He was the ‘Funky Drummer’ in James Brown’s band, and one of the best drummers of all time. And even if you don’t know Clyde Stubblefield by name, you probably know his most famous beat.
Musical history has a lot of forgotten heroes. Clyde Stubblefield is one of them, though his drumming legacy is found in thousands of songs.
And in one, extremely-famous beat.
Over the weekend, the wife of Clyde Stubblefield announced that one of the best drummers of all time was dead. Stubblefield died at 73 on Saturday after battling kidney-related issues for more than a decade.
Earlier, the drummer was sidelined with bladder cancer, an illness that essentially bankrupted him. And got Prince involved (more on that later).
Clyde Stubblefield played on countless classics as part of James Brown’s band, starting in 1965. Those ‘greatest hits’ include “Ain’t It Funky Now,” “Say It Loud – I’m Black and I’m Proud,” “Cold Sweat,” and “There Was a Time,” among a long list of others.
Across dozens of tracks with Brown, Stubblefield helped to create a funky drumming backdrop that influenced rhythm for decades to come. But the biggest, most memorable song was “Funky Drummer,” essentially an outtake of riffs and jamming. Late in that track (around the 5-minute mark), Stubblefield laid down one of the most-sampled drum loops in history.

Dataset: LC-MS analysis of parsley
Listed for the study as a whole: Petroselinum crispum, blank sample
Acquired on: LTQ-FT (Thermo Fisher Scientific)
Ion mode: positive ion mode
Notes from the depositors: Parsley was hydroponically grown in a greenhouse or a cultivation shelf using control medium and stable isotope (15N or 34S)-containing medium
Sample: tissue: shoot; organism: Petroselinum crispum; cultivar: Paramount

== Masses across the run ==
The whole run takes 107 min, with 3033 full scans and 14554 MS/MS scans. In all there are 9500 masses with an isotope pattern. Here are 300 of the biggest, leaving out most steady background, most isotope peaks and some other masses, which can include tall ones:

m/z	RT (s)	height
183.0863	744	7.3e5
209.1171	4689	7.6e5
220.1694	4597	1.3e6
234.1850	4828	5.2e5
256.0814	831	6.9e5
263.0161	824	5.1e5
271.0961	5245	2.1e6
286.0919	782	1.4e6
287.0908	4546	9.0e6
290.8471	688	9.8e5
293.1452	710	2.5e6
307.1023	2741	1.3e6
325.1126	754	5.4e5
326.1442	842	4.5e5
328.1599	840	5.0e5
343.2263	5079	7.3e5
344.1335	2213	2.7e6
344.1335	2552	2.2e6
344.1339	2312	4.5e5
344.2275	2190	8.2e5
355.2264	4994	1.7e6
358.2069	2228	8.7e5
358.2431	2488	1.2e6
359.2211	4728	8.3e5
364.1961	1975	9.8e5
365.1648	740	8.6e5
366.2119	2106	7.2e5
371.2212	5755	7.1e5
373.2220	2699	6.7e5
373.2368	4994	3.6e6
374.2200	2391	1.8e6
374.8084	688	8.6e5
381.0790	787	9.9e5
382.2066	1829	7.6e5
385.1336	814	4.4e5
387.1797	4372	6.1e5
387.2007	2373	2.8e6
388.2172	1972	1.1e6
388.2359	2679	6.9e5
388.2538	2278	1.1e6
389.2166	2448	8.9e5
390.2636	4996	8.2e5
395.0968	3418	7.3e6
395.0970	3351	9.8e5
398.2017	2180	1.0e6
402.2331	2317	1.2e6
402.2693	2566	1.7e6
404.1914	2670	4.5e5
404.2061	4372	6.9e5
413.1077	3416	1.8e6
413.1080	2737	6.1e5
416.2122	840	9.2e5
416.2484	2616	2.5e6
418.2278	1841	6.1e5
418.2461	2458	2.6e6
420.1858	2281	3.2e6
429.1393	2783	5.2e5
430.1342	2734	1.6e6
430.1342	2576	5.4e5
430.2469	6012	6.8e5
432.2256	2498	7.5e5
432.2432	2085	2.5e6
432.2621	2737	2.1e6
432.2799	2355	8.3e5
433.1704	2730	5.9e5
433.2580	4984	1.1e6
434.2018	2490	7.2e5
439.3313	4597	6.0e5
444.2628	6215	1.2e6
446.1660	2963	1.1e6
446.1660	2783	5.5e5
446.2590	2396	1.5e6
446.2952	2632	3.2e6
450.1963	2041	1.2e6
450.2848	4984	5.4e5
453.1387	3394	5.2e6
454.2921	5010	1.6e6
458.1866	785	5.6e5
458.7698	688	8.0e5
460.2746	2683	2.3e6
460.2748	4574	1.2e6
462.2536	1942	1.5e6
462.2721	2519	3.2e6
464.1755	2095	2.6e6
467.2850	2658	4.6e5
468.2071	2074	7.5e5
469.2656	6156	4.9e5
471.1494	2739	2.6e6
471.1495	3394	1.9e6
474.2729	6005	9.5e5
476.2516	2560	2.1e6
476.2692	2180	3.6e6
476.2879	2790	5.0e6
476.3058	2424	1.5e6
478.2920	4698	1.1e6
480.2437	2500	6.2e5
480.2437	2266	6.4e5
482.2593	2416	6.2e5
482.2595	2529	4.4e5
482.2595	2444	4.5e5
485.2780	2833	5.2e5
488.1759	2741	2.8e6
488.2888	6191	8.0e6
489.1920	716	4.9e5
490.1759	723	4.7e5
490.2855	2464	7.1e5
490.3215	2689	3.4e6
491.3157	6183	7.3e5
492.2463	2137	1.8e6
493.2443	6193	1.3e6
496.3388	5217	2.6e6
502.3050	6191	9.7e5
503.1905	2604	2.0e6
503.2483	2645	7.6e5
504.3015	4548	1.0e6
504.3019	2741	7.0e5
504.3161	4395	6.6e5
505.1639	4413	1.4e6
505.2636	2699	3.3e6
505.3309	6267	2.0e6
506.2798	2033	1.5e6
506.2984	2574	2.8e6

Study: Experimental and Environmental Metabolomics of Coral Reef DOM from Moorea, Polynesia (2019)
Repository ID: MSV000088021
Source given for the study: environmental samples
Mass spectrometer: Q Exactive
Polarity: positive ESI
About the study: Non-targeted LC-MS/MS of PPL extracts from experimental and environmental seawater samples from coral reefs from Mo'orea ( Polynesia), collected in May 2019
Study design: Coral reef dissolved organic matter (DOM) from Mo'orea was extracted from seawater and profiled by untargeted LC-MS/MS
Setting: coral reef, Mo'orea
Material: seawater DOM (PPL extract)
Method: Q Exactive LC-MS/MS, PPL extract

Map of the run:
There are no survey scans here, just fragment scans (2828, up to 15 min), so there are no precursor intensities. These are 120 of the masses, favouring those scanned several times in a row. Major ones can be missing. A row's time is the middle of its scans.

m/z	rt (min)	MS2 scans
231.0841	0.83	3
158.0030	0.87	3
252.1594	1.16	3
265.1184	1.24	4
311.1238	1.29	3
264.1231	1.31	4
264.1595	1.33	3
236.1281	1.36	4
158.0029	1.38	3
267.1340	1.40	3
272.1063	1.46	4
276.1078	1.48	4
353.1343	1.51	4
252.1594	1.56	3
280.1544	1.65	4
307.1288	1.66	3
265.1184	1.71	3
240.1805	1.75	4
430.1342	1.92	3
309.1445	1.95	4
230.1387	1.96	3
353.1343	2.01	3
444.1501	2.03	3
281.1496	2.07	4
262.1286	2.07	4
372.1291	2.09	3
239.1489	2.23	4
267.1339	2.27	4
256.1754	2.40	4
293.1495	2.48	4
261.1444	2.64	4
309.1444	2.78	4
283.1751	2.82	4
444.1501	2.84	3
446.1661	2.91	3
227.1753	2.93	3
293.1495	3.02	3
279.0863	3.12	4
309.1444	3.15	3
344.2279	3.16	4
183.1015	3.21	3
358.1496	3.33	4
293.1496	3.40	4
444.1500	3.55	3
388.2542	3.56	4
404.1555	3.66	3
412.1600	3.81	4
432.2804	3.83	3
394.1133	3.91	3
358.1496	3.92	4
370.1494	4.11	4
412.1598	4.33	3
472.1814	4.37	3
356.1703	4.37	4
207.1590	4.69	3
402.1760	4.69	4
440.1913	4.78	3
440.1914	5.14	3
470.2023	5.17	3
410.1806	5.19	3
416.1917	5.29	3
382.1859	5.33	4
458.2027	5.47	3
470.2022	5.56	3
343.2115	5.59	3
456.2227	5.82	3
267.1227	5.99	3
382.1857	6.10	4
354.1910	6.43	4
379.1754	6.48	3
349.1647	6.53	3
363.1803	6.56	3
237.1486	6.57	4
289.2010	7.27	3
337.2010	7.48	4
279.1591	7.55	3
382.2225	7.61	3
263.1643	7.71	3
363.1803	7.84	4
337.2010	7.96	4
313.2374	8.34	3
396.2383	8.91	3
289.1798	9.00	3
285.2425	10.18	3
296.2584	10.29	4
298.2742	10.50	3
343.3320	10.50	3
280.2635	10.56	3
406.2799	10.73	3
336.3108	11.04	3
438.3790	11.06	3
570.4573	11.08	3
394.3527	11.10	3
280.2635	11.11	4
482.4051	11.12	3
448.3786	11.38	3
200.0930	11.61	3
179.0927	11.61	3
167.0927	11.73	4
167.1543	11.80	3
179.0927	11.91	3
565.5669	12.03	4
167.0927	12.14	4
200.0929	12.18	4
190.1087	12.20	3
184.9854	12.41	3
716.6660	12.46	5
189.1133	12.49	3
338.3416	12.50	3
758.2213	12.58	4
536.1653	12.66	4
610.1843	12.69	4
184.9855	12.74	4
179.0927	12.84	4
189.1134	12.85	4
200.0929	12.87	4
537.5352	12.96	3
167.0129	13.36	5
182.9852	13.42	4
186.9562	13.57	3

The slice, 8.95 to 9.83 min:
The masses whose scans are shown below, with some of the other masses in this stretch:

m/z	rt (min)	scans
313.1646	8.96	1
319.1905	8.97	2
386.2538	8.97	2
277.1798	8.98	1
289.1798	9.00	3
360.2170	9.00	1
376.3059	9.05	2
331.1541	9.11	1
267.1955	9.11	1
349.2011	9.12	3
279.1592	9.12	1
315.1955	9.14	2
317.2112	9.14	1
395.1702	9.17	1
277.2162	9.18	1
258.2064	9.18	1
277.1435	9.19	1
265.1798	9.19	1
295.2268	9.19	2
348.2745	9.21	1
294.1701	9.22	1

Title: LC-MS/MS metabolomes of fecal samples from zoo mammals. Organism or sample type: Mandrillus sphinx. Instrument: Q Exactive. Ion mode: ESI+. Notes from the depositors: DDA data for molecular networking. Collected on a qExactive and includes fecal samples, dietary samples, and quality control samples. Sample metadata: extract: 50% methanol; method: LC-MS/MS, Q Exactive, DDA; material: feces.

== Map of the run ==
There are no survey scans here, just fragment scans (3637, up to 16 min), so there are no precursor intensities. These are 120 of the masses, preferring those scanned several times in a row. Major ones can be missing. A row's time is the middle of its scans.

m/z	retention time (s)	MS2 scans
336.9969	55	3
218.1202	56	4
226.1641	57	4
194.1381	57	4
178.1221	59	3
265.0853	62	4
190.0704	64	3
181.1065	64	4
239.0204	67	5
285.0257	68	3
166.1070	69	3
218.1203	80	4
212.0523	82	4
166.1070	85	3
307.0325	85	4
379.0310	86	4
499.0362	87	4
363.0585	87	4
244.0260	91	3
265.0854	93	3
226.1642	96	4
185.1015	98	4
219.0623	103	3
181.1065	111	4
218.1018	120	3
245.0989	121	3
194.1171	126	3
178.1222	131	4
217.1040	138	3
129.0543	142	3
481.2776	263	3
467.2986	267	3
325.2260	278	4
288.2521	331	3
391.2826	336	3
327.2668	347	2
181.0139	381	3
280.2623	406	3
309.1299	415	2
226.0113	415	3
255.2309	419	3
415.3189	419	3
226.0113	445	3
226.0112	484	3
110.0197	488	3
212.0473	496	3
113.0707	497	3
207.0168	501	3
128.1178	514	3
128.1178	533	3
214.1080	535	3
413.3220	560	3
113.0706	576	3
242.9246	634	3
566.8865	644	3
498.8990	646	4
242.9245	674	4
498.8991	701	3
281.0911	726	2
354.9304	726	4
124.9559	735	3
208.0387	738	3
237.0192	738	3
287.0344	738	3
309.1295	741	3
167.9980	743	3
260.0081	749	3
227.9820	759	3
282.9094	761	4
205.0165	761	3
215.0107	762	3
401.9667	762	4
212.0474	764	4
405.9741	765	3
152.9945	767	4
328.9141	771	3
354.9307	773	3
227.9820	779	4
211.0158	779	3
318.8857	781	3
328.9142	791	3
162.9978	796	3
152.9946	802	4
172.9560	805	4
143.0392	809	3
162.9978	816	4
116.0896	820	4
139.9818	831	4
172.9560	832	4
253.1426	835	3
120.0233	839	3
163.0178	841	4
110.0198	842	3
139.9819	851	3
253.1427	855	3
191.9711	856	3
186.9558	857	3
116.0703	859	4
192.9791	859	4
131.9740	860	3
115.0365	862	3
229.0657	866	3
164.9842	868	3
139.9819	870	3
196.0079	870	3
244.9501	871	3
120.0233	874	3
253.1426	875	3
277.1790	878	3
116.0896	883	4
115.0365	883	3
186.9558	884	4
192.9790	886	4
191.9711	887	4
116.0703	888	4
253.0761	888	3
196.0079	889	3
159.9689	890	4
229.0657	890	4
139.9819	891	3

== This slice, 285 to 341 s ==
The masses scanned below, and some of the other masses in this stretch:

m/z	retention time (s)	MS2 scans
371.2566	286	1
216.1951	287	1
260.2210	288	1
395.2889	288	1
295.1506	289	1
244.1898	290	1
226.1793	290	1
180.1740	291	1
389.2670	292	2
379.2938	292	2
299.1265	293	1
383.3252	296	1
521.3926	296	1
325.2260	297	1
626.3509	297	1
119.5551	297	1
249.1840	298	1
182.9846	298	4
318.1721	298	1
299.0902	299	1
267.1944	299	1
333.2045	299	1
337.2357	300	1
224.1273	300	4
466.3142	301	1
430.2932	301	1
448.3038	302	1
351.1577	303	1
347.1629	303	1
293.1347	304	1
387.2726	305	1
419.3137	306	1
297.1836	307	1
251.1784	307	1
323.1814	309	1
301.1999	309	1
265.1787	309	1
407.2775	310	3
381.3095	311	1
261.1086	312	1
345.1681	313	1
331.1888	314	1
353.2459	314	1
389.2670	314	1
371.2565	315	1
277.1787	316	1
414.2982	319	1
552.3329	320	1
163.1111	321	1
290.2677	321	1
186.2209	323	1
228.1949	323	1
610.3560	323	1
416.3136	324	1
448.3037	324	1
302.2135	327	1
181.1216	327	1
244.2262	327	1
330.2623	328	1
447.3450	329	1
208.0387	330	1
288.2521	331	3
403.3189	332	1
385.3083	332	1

Check it out. You’ll probably recognize it.
One beat. Thousands of Songs.
The “Funky Drummer” sample spread far and wide. Rolling Stone estimated that more than 1,000 tracks had directly used the sample. But as music publishing and interested has exploded post-internet, it’s likely that number has been multiplied.
Actually, Stubblefield wasn’t the only drummer in Brown’s band. But his rhythmic influence, combined with the rest of James Brown’s massive funk legacy, easily changed the course of music history.
Sadly, Stubblefield spend a large part of his later life battling illness and financial issues. Clyde Stubblefield ultimately settled in Madison, Wisconsin, playing local gigs for a core following. Pretty great for lucky Madison residents, as Stubblefield frequently jammed with funk and jazz virtuosos.
Help from Prince.
Unfortunately, that didn’t quite pay the bills. Sadly, Stubblefield received almost nothing from the endless sampling of his drum loop. In fact, it’s unclear who was getting paid for all of that sampling, with Brown himself possibly getting shorted.
Sadly, the consequence of all of that was a struggling legend, though Prince stepped in to assist. According to some estimates, the now-deceased Prince contributed $80,000 to Stubblefield’s health care.
Prince considered Clyde Stubblefield one of the best drummers in the world, and greatly influential.